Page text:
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US, Australia may share SmartGates

Information sharing experience leads to possible e-passport access for both nations

Application security programs and practises

Years of experience sharing intelligence data about airline passengers has given the USAand Australia confidence to put the data to work as a queue-buster, after the nations announced they would explore expedited access to immigration services in their respective airports.

The potential new arrangements emerged in a speech by the US Secretary of Homeland Security, Janet Napolitano, in Canberra last week.

In her speech, Napolitano said through “ .. a data-sharing pilot that began in 2006 between Australia, the U.S. and three other countries, we have also enabled better decision-making about who can enter our countries and receive immigration benefits, in the process thwarting “asylum shoppers” and other bad actors seeking to fraudulently obtain refuge in our countries.” She also praised the Passenger Name Record (PNR) data program as having helped to prevent thousands of “individuals with potential ties to terrorism” from entering the US.

The PNR program makes it compulsory for visitors to the USA to notify the nation 72 hours before they board a craft to visit its shores. Napolitano's speech emphasised the care the USA applies to the resulting mountain of data. She went on to state that the data hygiene practices her department have adopted are so benign and open that the travelling public can feel very confident about their personal security even when, as happens with the USA's Global Entry program, travellers offer up considerable amounts of personal data to gain access to an expedited and automated immigration process. That process is welcomed by frequent visitors to the USA, given the the hour-plus queues that are now common at many US airports mean Australians landing on the West Coast now face at least three hour transfer times for onward flights. Before 9/11 two hour transfers were common.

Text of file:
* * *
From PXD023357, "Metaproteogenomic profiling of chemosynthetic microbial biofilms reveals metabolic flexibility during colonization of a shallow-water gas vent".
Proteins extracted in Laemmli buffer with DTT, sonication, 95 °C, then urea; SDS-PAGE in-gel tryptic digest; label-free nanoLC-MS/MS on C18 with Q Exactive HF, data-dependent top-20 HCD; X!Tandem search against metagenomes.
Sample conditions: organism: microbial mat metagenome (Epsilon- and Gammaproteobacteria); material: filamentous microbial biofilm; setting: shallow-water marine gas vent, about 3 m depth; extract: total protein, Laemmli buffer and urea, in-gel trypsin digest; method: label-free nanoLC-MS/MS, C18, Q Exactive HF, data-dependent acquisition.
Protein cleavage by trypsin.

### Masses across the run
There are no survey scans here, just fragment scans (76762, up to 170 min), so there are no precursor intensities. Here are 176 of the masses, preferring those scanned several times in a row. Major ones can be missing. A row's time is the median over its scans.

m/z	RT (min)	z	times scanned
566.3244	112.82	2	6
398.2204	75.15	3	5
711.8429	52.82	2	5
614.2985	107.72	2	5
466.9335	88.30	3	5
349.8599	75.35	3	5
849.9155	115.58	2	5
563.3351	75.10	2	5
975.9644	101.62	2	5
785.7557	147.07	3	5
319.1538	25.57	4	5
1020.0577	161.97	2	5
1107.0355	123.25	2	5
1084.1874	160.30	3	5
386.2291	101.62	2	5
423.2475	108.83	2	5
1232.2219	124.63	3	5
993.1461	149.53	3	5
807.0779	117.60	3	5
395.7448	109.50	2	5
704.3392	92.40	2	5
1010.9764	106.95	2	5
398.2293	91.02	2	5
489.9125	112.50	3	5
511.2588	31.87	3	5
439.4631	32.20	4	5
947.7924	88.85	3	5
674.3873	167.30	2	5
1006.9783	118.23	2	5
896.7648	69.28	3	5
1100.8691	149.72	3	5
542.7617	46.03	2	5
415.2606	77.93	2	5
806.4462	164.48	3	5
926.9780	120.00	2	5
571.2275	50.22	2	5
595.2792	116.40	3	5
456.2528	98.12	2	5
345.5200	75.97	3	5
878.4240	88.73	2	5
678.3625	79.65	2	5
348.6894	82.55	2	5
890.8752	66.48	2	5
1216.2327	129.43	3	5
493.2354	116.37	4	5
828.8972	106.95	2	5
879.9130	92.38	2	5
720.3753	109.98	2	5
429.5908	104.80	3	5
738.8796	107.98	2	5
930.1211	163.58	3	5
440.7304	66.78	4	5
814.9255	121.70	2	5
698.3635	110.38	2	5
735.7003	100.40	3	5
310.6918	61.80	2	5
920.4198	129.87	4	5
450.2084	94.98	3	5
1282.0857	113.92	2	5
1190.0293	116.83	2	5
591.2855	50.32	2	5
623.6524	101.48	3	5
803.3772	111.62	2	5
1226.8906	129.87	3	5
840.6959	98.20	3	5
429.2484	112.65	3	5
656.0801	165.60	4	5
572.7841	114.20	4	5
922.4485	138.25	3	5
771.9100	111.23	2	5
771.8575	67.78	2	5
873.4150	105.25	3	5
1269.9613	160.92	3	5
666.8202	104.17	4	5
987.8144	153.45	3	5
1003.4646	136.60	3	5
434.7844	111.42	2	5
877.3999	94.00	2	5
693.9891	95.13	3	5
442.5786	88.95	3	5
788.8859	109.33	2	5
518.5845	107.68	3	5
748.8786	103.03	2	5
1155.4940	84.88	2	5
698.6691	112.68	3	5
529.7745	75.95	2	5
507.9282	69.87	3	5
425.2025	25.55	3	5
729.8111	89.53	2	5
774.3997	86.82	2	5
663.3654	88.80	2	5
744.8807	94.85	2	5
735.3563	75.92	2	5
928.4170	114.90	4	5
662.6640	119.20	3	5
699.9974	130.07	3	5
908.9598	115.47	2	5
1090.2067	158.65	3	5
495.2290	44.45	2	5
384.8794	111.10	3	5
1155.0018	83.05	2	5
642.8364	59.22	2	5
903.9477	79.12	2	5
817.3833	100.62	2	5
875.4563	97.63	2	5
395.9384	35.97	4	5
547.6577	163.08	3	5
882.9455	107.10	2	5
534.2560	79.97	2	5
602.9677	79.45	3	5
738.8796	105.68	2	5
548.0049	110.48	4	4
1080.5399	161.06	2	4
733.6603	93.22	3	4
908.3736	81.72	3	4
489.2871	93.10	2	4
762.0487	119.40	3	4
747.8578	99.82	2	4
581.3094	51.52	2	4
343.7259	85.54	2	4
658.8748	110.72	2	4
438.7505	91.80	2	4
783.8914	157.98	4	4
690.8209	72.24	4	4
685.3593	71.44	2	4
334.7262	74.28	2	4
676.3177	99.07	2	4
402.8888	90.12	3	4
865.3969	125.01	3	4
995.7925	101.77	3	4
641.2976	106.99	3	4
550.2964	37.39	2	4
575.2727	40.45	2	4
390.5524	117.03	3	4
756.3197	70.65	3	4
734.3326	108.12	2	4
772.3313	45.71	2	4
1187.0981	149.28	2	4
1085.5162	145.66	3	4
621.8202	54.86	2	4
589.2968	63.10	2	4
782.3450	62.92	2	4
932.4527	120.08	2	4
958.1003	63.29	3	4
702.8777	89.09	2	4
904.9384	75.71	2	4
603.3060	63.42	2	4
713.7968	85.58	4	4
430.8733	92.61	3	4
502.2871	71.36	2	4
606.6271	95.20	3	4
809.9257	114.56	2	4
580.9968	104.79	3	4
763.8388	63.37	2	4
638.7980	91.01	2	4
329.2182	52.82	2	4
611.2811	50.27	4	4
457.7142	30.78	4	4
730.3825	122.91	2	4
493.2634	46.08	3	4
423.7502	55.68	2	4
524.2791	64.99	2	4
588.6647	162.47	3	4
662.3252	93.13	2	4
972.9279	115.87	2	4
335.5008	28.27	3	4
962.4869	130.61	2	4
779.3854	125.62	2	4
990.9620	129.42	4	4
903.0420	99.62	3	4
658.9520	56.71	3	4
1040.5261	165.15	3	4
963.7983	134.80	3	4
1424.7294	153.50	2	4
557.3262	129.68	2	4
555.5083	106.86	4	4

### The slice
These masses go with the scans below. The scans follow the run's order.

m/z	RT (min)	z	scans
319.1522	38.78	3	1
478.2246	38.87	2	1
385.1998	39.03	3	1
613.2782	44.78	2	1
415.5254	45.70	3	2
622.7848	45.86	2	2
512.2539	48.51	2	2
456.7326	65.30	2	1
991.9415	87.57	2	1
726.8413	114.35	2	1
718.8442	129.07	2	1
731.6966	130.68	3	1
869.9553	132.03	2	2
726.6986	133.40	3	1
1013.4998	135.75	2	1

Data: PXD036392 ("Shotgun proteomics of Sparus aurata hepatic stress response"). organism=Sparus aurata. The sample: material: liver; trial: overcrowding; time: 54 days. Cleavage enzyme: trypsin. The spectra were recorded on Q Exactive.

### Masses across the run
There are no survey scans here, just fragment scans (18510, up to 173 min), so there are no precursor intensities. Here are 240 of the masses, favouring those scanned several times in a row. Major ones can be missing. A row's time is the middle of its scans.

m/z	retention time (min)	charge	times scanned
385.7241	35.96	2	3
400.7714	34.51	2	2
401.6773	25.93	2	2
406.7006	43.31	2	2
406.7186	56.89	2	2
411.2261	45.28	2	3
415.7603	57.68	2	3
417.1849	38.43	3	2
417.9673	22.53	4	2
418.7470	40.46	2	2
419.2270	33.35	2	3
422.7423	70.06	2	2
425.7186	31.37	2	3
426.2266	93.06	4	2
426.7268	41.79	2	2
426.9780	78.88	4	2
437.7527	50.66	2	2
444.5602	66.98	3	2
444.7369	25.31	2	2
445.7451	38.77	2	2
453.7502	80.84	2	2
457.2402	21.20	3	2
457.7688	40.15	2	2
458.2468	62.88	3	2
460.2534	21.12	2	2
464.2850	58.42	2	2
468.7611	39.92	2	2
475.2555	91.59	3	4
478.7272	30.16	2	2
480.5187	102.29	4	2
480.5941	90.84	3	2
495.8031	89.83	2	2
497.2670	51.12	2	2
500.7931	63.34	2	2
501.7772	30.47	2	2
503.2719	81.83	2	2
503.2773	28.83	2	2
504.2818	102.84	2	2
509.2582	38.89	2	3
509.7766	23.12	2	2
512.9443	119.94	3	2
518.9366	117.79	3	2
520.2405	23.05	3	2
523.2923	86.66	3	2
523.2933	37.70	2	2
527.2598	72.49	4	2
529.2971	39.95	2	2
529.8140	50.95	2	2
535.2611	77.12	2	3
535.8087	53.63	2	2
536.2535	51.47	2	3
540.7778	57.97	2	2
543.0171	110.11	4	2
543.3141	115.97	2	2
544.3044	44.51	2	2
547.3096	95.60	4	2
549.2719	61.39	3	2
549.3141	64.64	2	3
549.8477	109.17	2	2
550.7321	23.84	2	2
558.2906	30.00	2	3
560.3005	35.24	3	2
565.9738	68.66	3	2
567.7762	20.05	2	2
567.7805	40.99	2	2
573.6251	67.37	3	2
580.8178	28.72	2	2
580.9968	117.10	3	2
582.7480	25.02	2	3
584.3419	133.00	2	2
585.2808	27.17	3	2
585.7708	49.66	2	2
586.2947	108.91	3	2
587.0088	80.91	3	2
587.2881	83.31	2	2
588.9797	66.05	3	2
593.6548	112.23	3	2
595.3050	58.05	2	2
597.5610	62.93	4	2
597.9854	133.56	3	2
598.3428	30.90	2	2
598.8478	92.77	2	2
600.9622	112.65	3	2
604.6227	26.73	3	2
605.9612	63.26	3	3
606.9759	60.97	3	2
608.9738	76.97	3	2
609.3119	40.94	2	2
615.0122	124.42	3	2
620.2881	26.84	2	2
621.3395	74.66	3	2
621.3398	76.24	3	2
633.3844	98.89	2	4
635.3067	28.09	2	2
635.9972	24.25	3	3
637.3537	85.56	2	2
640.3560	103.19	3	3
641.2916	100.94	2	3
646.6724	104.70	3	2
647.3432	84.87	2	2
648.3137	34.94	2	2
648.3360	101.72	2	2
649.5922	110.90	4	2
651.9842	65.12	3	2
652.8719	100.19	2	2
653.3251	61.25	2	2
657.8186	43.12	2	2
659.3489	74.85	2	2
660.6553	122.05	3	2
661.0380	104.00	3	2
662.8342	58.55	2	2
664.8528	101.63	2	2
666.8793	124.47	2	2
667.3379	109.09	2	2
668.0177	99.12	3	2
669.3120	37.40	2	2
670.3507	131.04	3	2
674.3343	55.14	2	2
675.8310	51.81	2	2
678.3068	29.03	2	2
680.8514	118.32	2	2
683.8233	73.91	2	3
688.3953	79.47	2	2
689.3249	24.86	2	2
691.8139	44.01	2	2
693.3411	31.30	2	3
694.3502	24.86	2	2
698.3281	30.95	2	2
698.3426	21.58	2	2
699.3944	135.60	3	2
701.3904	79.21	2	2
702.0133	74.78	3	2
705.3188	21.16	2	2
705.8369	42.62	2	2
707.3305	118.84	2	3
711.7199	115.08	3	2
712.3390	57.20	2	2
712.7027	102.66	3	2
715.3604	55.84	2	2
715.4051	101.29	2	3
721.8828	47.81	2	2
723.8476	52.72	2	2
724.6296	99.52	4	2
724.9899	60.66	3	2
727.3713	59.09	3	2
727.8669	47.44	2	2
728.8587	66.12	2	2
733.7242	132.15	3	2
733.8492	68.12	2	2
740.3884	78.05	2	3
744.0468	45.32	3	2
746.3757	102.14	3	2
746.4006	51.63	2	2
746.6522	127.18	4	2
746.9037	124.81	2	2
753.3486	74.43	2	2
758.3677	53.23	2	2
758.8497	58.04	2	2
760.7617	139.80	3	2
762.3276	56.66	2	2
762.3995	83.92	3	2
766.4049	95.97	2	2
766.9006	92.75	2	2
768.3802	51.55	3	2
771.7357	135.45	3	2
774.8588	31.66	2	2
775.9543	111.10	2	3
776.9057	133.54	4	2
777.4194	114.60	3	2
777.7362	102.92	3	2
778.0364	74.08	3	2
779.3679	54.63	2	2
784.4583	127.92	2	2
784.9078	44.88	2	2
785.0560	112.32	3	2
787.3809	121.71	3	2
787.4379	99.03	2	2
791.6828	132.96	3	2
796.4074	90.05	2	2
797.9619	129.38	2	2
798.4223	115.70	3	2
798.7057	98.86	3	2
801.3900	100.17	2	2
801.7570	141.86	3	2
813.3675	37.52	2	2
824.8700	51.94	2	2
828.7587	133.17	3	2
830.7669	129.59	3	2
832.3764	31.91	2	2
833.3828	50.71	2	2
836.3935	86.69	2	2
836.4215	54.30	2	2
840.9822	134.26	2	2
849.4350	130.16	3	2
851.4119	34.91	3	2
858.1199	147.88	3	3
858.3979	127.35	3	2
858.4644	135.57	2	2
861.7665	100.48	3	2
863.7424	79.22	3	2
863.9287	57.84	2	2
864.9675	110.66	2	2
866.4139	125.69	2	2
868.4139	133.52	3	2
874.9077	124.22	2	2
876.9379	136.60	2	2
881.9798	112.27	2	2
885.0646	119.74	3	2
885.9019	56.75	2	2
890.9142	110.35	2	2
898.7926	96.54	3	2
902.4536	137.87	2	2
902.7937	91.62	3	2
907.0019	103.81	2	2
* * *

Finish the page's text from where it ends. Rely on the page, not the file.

Napolitano went on to say that the US is now so confident in its “give us more data and we'll be nicer to you” regime that “One of the agreements I will sign during my visit here allows us to explore participation by our citizens in each other's expedited traveler programs so that as we take steps to protect our shared transportation networks, we will continue to facilitate travel between our countries, for Americans and Australians alike.”

Australia's expedited traveller scheme sees incoming flyers offered the chance to use a “Smart Gate” automated passport reader, which uses only chipped passports and conducts face recognition. Global Entry offers similar facilities and the exploration will likely aim at ensuring interoperability between the two systems.

Co-incidentally, Australia's government today announced 20 more SmartGates will be installed over the next two years, starting at Sydney and Melbourne airports. ®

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